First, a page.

Establish Theory of Probable Cause

Video Activity

Establish Theory of Probable Cause In this lesson we explore the concept of Establishing Theory of Probable Cause. This is basically a strategic process of elimination by ruling out certain causes which automatically create problems. You'll learn to determine which components to hone in on, what automatically assessments to make based upon the issu...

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5 hours 33 minutes
Video Description

Establish Theory of Probable Cause In this lesson we explore the concept of Establishing Theory of Probable Cause. This is basically a strategic process of elimination by ruling out certain causes which automatically create problems. You'll learn to determine which components to hone in on, what automatically assessments to make based upon the issue presented and how to conduct an assessment to accurately narrow down the root causes of the problem(s) being experienced.

Video Transcription
now our next step after we've identified the issue and we've taught to whoever is using the computer, and we've maybe
figured out exactly where the issue lies and what the problem is Next. We want to establish a theory of probable cause. Now we establish a theory of probable cause. We're essentially going through the process of elimination. There may be a lot of issues that could cause a particular problem on a computer. Say the monitor is blank or the wire. We can't connect to the wireless,
and we want to start ruling out
what may be causing this issue. One of our first main distinctions is the problem. Hardware or software based? Is the problem a physical problem with peace or component of the computer? Or is the problem with a setting or a program or an application that's installed on the computer or part of the operating system?
Once we can make that distinction,
we can begin narrowing down even further. What particular hardware piece, what particular? What particular software will particular application we may be having an issue with
hardware, maybe physically obvious hardware problems. May hardware problems do present themselves in ways that aren't physically obvious, such as a bad cable that just doesn't show a screen that could also be like a setting or change on the screen,
or a bad video card that's presenting lines across the screen.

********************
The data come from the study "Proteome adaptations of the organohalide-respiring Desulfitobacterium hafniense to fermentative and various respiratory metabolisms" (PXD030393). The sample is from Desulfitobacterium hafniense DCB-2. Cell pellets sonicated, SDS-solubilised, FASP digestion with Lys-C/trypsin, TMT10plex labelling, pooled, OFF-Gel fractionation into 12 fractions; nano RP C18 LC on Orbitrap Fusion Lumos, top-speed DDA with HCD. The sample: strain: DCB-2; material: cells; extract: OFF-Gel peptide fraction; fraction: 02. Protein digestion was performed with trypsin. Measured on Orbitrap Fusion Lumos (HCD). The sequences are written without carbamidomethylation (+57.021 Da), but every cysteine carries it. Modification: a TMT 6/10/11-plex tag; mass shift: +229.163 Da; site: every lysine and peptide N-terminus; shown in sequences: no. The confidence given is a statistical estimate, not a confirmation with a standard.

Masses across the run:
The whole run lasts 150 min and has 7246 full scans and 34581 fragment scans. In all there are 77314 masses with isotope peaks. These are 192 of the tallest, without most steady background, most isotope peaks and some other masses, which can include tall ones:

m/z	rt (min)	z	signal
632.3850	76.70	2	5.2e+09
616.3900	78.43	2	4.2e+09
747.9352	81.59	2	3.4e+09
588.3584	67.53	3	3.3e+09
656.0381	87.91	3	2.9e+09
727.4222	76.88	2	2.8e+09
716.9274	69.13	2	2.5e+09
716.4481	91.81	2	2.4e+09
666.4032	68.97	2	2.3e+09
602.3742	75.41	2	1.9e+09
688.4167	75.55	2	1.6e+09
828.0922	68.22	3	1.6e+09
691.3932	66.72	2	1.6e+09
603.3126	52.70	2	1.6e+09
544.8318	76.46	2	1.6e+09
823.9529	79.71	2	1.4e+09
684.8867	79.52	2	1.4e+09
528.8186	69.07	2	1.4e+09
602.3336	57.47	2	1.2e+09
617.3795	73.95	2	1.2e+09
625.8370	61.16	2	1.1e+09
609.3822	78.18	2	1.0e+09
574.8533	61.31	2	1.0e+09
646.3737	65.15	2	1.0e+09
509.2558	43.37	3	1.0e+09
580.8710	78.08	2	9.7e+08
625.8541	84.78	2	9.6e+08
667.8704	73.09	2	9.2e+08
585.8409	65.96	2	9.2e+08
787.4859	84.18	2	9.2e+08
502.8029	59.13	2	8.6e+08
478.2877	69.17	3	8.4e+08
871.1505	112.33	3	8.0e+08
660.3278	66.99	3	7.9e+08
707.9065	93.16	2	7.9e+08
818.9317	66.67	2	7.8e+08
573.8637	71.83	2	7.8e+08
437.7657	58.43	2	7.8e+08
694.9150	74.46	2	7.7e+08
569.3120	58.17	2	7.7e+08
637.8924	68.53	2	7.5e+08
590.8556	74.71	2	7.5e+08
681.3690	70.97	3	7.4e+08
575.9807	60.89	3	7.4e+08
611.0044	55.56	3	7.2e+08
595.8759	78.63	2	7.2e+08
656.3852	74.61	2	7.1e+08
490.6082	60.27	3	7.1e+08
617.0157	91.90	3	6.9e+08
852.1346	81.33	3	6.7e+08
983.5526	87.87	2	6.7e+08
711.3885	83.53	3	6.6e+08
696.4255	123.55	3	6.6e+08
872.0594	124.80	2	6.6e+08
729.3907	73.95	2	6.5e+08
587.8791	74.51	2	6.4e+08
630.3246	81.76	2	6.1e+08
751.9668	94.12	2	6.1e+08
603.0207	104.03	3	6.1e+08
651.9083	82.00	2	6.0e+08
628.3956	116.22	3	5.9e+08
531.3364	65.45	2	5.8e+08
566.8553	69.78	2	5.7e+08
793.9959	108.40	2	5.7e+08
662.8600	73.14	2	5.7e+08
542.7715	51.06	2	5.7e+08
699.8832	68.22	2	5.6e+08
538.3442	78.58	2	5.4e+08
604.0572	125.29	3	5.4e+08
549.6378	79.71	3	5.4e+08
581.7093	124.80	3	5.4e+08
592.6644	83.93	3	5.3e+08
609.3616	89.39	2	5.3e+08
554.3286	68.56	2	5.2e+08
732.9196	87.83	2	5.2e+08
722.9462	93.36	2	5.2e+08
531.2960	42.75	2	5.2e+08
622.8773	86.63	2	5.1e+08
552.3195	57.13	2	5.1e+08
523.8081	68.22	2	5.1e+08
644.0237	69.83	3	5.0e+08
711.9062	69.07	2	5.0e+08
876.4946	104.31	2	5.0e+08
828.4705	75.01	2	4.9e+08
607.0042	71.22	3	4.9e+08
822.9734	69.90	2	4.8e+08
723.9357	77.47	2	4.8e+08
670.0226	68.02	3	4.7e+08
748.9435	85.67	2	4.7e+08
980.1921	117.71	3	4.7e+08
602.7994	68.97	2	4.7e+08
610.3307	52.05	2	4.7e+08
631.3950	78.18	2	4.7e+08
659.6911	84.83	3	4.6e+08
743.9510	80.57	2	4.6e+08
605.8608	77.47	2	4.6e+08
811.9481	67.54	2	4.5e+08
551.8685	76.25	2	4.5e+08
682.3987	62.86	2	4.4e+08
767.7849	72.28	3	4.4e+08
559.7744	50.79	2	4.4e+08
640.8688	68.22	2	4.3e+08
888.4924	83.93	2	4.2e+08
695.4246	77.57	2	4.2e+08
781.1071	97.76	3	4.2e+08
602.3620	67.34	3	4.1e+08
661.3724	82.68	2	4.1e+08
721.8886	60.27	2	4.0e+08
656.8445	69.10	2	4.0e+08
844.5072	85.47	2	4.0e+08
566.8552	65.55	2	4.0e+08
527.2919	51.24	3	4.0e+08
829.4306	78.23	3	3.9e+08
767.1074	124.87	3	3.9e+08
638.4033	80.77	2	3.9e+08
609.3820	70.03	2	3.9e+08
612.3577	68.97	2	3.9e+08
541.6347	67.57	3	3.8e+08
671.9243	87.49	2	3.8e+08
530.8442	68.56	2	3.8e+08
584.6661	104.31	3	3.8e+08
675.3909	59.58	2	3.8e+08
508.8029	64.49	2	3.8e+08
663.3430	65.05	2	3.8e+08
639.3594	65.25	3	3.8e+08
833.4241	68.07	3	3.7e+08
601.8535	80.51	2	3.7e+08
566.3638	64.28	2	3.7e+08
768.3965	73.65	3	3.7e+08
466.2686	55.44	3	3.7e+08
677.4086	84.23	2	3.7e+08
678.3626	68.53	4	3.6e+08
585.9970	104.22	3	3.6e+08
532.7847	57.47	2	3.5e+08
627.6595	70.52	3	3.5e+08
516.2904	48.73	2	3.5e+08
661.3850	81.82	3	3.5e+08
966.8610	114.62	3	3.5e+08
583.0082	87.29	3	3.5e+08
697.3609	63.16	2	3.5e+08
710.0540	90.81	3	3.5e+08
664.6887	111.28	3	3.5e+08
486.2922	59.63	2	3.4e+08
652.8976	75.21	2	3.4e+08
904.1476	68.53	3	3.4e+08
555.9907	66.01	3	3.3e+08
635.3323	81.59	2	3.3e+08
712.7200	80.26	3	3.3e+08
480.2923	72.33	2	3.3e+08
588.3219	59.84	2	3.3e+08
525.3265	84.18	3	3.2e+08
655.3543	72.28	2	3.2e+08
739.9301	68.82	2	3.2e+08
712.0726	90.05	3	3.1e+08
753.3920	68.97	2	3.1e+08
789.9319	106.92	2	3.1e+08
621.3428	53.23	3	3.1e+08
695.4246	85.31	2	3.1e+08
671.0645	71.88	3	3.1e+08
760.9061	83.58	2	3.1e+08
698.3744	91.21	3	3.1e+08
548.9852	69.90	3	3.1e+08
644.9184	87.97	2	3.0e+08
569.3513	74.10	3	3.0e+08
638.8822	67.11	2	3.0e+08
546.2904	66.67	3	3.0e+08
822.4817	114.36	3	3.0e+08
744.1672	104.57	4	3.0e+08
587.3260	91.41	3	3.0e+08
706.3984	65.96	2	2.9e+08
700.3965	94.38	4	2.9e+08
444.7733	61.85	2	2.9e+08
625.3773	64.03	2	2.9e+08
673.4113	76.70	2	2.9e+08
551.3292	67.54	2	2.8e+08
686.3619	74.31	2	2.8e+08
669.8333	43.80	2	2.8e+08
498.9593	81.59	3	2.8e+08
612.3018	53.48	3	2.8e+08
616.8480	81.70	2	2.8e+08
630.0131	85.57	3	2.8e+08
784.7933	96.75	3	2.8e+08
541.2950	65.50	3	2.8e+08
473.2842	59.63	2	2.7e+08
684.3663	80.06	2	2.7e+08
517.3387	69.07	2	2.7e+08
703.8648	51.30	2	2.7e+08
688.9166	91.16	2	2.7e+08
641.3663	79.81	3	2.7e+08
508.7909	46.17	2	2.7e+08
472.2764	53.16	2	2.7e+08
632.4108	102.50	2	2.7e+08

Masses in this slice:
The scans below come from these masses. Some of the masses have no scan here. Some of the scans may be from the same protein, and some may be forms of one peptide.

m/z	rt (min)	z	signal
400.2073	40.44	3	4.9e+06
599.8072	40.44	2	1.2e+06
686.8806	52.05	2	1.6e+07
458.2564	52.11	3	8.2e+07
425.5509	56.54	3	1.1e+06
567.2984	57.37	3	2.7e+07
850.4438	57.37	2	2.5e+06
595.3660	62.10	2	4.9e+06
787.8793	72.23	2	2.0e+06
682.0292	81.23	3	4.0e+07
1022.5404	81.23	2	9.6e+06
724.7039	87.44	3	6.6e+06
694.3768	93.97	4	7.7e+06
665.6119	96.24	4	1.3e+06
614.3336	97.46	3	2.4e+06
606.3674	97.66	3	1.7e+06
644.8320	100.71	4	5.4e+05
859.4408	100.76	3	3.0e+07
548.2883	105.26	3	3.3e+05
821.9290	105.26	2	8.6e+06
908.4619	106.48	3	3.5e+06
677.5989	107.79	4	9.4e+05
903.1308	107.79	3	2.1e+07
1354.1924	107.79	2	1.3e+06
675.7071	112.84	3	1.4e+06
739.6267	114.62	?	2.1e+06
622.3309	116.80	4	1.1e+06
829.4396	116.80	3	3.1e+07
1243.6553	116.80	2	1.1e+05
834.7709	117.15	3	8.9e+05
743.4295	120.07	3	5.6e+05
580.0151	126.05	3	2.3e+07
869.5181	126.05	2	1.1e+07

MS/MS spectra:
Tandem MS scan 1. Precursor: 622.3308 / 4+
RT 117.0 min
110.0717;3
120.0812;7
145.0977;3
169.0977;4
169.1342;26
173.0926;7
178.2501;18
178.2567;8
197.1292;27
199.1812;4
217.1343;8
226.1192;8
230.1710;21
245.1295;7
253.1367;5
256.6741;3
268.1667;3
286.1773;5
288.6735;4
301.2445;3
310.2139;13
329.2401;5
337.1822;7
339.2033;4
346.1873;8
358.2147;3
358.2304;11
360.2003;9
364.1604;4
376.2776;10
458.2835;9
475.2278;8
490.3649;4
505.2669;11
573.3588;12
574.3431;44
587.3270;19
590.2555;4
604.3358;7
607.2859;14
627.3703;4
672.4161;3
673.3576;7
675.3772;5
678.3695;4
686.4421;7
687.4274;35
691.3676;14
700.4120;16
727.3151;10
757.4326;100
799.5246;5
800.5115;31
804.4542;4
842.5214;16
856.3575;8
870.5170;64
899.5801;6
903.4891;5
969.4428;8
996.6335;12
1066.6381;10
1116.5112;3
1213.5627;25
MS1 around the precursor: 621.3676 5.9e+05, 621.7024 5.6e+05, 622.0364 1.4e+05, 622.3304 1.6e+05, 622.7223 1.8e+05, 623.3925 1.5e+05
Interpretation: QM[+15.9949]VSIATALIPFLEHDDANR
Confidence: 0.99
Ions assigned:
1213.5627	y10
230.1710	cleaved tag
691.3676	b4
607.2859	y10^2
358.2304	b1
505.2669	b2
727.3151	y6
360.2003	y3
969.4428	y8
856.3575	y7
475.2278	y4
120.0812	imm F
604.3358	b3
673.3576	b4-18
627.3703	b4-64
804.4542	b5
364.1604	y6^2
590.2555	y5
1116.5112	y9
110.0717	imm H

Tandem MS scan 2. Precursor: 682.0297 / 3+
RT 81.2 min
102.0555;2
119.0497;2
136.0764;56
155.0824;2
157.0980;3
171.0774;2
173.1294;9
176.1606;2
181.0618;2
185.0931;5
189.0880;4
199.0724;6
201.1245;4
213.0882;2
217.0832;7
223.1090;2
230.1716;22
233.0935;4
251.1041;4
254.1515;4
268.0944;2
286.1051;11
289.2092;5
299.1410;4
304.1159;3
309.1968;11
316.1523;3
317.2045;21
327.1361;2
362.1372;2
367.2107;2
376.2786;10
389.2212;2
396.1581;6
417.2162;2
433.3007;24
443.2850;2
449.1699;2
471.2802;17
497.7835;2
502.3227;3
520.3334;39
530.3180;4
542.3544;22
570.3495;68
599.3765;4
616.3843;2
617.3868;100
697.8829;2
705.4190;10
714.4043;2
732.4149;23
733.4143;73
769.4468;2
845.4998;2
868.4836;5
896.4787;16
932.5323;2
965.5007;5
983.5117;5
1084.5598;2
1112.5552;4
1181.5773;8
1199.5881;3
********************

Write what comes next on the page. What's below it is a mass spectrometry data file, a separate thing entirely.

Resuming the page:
But hardware problems may also be things like grinding noises inside the computer that aren't presenting any actual problems when the user's working on the computer, but they hear a grinding noise and the computer. Or they smell a burning smell, which is very bad. Or they see physical smoke, which is very, very bad. So
hardware problems
will be those physical. Maybe those physically obvious problems that we can hear, smell or see now
typically physically obvious problems are are going to be hardware related. You're not gonna have a you're not gonna install a program that is going to make your your fans start your fans start grinding or your hard drive start grinding. But it is possible, especially if there's a lot say. If there's a program that's using
ah, lot of hard drive usage and it's rapidly spinning the hard drive or starting to overheat your computer,
then those physically
physical symptoms the fast spinning fan, the grinding hard drive, maybe software related. So just because a problem is physically obvious doesn't mean it's a hardware issue. And just because the problem isn't physical, it may be on the computer as we're working on. It
doesn't mean it's just a program on the computer. It can be interchangeable, so we want to remember that.
But we do want to try to narrow down if the problem is hard related or software related as soon as possible.
once we determined hardware software, we may want to narrow down which exactly the part or the program that is causing the issue is its network related. We may want to start start narrowing down some of our network settings,
start eliminating some variable C for acquiring an I P address, see if we can ping our default gateway. See if we can. Paying past our default gateway.